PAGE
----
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15,000km on a bike

with a baby

Céline and Xavier Pasche continue their cycling journey from Switzerland to New Zealand with their baby daughter, Nayla.

50,000km by bike including 15,000km with a baby. Step by step, we brought our daughter into this nomadic life. Diving into the unknown when she was five months old, together we crossed high-altitude passes and deserts. From the Swiss Alps to the Southern Alps of New Zealand, we reached our destination five years later with our daughter, Nayla.

“You’re crazy!” exclaimed our Chinese neighbour in Penang. “How are you going to cycle with a five-month-old baby?” “We really don’t know,” we replied, feeling the tension in our stomachs.

For three years, we had been living a very simple life, a nomadic life by bike. This long journey took us to some of the most remote areas of the world, from Mongolia to Tajikistan and into the heart of the human movement of countries like Syria. From an adventure to discover diverse cultures, it became a way of living. That was when we decided we could start a family.

A month later, our daughter whispered her presence. Céline was pregnant.

Despite all doubts, we knew we wanted to live this lifestyle as a family, or at least try. But we had no idea how it would work out.

2.6kg of love
As we arrived in Malaysia, we were seven months pregnant and still touring pitted roads.

“How could you risk it? Isn’t it too much to lose?” asked a woman on the side of the road.

We had no fear about the pregnancy. We fully trusted the ability of Céline’s body to nurture our baby. Every time she cycled, the baby would be in a position where she hardly looked pregnant. But on our resting days, her belly doubled. The most difficult part wasn’t the cycling; it was the intensity of the countries we crossed. In Bangladesh, the population represents an unmatched human density. All day long, we were escorted, accosted, surrounded and stared at.

Looking for a place where we could have a natural and water birth, everything converged towards Penang in Malaysia. And that was where our daughter Nayla was born.

On the road again
“What have we done!” Nayla’s temperature was 40°C. It was 2am in the morning and we were sleeping in a tent in the middle of eastern Thailand. “Is it dengue fever? Malaria?”

That night, we didn’t sleep. We were too worried. In the morning, the fever went down to 38°C. Released from the fear, we cycled to a Buddhist temple, and discovered her first teeth. We had to learn to travel at a different pace with a baby, to find a balance between her naps, breastfeeding, her need to move, her desire to learn, and the necessity that the road imposes: the weather changes and the need to find a place for the night.

We learned one thing throughout this journey and that is to trust life. Step by step, we found a balance and learned to be in harmony. 15,000 kilometres and two years later we reached New Zealand, the ultimate destination of our journey.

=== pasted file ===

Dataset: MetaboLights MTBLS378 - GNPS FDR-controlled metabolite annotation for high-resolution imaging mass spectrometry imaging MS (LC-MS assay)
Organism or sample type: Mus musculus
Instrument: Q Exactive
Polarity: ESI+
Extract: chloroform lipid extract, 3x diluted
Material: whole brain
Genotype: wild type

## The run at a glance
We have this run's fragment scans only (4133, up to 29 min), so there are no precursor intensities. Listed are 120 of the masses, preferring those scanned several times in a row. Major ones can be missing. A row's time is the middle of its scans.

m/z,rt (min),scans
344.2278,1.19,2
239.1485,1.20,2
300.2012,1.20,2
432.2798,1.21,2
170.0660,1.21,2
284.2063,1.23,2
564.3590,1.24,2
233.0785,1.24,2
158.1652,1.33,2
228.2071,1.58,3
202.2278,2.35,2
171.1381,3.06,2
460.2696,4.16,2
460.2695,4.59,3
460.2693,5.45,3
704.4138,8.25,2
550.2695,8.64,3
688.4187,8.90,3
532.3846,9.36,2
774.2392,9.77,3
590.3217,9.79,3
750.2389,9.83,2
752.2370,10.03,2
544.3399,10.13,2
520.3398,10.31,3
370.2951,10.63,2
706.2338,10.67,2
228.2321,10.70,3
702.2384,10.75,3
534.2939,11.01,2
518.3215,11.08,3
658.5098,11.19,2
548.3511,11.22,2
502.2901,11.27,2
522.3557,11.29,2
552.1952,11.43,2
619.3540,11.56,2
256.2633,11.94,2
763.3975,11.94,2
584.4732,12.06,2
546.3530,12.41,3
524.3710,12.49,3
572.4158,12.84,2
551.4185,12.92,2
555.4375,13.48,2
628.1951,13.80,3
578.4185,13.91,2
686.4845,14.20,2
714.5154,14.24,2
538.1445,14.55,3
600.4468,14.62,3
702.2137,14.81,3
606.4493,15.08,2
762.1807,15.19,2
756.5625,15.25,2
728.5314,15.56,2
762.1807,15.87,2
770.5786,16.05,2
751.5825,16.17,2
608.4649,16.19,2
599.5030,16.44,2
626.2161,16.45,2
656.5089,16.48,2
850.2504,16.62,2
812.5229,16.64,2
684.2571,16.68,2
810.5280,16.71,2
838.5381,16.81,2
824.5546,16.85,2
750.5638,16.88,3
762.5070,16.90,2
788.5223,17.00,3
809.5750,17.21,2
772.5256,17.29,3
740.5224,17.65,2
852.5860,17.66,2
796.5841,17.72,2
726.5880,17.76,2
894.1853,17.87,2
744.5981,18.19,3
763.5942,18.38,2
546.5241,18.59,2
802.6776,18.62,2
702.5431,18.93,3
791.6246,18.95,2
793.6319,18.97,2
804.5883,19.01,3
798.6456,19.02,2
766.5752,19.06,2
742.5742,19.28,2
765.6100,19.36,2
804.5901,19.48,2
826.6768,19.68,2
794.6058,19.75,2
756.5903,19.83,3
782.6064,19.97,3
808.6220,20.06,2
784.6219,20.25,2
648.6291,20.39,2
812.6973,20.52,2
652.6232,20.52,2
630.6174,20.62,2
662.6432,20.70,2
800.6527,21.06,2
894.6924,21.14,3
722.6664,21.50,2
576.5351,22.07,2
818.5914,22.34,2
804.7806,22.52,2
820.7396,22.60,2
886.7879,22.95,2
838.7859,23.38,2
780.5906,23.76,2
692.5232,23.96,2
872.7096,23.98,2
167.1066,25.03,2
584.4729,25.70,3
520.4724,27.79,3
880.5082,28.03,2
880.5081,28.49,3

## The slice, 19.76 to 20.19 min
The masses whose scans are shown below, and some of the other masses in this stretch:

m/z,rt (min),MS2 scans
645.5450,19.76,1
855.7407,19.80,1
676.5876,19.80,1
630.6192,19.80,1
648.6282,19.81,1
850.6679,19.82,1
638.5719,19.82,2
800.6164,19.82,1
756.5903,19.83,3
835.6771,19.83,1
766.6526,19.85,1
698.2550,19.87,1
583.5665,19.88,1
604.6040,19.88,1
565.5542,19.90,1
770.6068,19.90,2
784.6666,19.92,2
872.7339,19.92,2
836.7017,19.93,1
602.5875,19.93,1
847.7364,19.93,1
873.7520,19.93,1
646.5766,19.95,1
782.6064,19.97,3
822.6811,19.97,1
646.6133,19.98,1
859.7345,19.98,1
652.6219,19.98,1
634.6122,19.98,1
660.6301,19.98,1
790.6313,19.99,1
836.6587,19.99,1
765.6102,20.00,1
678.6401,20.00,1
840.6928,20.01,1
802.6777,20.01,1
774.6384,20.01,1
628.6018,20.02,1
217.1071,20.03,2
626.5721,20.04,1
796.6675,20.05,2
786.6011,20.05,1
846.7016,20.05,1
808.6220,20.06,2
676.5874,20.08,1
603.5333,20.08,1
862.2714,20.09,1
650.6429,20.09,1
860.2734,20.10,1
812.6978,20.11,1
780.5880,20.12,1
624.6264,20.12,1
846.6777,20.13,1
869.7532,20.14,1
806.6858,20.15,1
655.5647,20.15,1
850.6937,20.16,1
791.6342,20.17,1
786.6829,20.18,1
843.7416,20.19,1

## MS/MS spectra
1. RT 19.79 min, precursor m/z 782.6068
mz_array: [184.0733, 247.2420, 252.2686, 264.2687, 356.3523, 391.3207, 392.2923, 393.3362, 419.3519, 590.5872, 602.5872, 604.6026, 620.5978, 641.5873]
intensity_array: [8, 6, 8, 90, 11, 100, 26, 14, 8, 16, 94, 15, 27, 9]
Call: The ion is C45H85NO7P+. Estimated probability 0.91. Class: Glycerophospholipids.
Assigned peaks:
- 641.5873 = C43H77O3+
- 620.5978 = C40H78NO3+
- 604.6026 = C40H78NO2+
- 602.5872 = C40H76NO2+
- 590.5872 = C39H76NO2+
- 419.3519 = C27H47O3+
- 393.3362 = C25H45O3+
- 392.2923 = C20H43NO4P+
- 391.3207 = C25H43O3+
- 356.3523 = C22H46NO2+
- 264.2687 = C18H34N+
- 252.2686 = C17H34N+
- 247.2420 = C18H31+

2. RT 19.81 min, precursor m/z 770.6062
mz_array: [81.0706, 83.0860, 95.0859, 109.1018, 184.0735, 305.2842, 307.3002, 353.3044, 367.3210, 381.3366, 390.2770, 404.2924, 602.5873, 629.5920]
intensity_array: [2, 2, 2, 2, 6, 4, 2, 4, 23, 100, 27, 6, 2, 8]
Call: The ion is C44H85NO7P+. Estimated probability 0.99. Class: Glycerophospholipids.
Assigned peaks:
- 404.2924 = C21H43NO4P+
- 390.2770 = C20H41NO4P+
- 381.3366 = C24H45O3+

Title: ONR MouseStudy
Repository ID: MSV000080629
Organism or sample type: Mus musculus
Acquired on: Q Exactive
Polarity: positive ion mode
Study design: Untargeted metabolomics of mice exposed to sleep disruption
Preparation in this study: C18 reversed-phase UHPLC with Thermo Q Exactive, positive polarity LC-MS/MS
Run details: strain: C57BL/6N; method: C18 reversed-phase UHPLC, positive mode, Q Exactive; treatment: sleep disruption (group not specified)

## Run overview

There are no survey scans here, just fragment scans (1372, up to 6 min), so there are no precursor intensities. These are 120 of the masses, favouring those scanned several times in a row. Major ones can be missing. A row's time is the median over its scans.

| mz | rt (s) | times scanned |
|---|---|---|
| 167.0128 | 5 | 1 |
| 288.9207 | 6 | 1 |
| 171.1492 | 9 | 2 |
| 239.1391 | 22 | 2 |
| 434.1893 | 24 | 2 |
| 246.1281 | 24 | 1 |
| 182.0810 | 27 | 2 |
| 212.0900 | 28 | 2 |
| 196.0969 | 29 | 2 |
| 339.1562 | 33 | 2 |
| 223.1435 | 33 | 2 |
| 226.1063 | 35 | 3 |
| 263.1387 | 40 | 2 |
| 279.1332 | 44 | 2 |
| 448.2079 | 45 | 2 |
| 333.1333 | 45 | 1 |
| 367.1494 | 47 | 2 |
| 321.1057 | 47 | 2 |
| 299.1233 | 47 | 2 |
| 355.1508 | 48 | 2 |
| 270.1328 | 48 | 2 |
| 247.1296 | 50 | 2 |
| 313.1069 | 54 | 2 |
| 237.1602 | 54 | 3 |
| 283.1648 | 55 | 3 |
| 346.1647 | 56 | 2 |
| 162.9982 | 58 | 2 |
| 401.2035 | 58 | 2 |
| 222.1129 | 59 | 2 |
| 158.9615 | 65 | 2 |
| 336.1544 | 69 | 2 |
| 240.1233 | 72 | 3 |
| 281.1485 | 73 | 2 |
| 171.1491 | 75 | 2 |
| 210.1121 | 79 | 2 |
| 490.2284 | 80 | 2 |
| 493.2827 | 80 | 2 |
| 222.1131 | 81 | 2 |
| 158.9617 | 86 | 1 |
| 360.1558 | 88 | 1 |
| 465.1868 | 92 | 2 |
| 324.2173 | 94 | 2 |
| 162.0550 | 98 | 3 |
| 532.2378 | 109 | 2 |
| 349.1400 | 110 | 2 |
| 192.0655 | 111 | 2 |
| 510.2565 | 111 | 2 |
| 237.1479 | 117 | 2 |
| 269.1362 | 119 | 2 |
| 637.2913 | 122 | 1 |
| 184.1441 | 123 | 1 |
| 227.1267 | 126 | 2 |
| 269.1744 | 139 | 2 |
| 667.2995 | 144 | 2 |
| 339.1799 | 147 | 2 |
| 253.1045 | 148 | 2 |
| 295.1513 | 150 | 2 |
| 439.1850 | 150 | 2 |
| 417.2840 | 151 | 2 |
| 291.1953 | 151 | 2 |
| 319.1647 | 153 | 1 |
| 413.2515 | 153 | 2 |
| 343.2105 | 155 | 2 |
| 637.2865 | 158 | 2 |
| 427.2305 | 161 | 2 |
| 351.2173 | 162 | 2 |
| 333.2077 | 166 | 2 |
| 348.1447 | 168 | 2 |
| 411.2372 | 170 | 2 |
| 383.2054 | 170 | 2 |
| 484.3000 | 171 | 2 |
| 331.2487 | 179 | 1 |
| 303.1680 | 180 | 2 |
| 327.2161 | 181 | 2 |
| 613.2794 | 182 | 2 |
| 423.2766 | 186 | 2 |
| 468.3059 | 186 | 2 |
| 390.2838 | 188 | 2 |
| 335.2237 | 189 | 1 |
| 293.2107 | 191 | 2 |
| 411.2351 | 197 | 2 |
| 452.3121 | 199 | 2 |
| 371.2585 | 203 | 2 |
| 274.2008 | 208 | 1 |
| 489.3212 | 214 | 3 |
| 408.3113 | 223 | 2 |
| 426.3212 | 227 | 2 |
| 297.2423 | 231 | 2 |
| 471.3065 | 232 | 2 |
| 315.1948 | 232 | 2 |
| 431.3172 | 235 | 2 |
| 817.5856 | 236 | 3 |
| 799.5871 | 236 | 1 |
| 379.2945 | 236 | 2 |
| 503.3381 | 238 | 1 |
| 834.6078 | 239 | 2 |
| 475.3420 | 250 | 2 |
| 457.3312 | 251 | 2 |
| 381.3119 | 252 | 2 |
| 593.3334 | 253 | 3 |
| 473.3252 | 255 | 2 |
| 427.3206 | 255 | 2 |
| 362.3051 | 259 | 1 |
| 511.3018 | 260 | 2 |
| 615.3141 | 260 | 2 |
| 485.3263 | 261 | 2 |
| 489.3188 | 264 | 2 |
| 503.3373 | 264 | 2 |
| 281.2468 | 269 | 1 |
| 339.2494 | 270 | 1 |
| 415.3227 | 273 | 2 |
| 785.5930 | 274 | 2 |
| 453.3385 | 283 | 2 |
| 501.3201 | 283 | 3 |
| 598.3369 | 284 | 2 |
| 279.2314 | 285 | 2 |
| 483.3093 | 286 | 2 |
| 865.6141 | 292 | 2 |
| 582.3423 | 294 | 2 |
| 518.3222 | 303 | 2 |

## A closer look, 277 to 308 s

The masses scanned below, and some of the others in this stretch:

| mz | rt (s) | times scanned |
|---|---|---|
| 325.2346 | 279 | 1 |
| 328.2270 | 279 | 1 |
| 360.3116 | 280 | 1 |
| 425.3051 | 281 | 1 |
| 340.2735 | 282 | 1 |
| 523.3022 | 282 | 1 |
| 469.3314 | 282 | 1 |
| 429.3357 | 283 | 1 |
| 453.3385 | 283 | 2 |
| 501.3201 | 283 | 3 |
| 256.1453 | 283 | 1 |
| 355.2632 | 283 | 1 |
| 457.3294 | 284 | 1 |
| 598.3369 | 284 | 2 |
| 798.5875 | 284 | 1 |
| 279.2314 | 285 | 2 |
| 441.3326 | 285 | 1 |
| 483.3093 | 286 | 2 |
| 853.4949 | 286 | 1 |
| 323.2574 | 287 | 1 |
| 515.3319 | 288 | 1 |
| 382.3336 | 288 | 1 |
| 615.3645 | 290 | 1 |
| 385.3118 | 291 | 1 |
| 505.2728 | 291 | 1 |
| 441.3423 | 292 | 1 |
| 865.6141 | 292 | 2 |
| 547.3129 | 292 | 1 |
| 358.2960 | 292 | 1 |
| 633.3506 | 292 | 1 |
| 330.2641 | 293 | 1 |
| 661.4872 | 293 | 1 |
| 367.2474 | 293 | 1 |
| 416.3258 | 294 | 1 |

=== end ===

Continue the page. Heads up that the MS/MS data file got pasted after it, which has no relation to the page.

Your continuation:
“How will you keep her safe? Keep her safe The reality is that the only time we had to see a doctor was when she was two months old for a check-up. We went swimming in tropical waters in Thailand, admired the fabulous temples of Angkor Wat in Cambodia, met the hill tribes in Laos, followed the Ancient Tea Horse Road in China, cycled to the sacred Yushan Mountain in Taiwan, crossed the Nullarbor Plain in Australia and finally reached the Southern Alps in New Zealand.

Riding one day after the other, we cycled around 60km a day, about the same as before but with a lot of breaks. We usually rode for one to two hours. Most of the time, Nayla would be sleeping in her hammock or playing. The most important thing for us was to follow her rhythm.

A typhoon will hit Taiwan tonight
“You have to find a shelter!” shouted a local. We were just reaching the top of a pass, tired and sweaty. We had to hurry. Arriving in the first village, we were welcomed by the population who offered us a place to stay in the school. The hospitality of the people was always fantastic. We slept in Buddhist temples, schools and police stations.

Living outside also meant living under all weather conditions. When the sun disappeared behind the dark clouds and the first drops announced the coming rain, we needed to find alternatives. Nayla was a ray of sunshine in the icy mist. She played and laughed in the puddles. She lived the moment for what it was, master of an innocence that knows how to create games in each conditions.

Cycling in these countries was also the opportunity to meet people and their culture. In Thailand, children take a bath at the hottest time of the day. So we were invited to bathe Nayla in a bucket in the middle of the market.

“How do you deal with hygiene and nappies?” wondered our friends back home.

We washed with a homemade shower. We used organic coconut oil for our skin and chose washable nappies that dried on the back of the trailer as we rode.

Homeschooling on the road
Now we are back in Penang, Malaysia, for a few months. Nayla is two years old, sparkling with life and joy. As a small cocoon, our family bubble moved through the world, following our inspirations, in the wonder of discoveries and sharing, trusting the magic of life.

Now we are planning a new route. We want to continue to live this nomadic life on bikes, at least as long as it nurtures our soul. At the moment, we are thinking about homeschooling Nayla on the road. But we still have time to think about it and after all, our desire to cycle the world might change.

Now, we are happy we made this choice, although it’s certainly not for everyone. We breathe easily at the pace of life, having a powerful feeling of freedom. It also gives us the amazing opportunity to be together all the time and that is the most precious gift of all.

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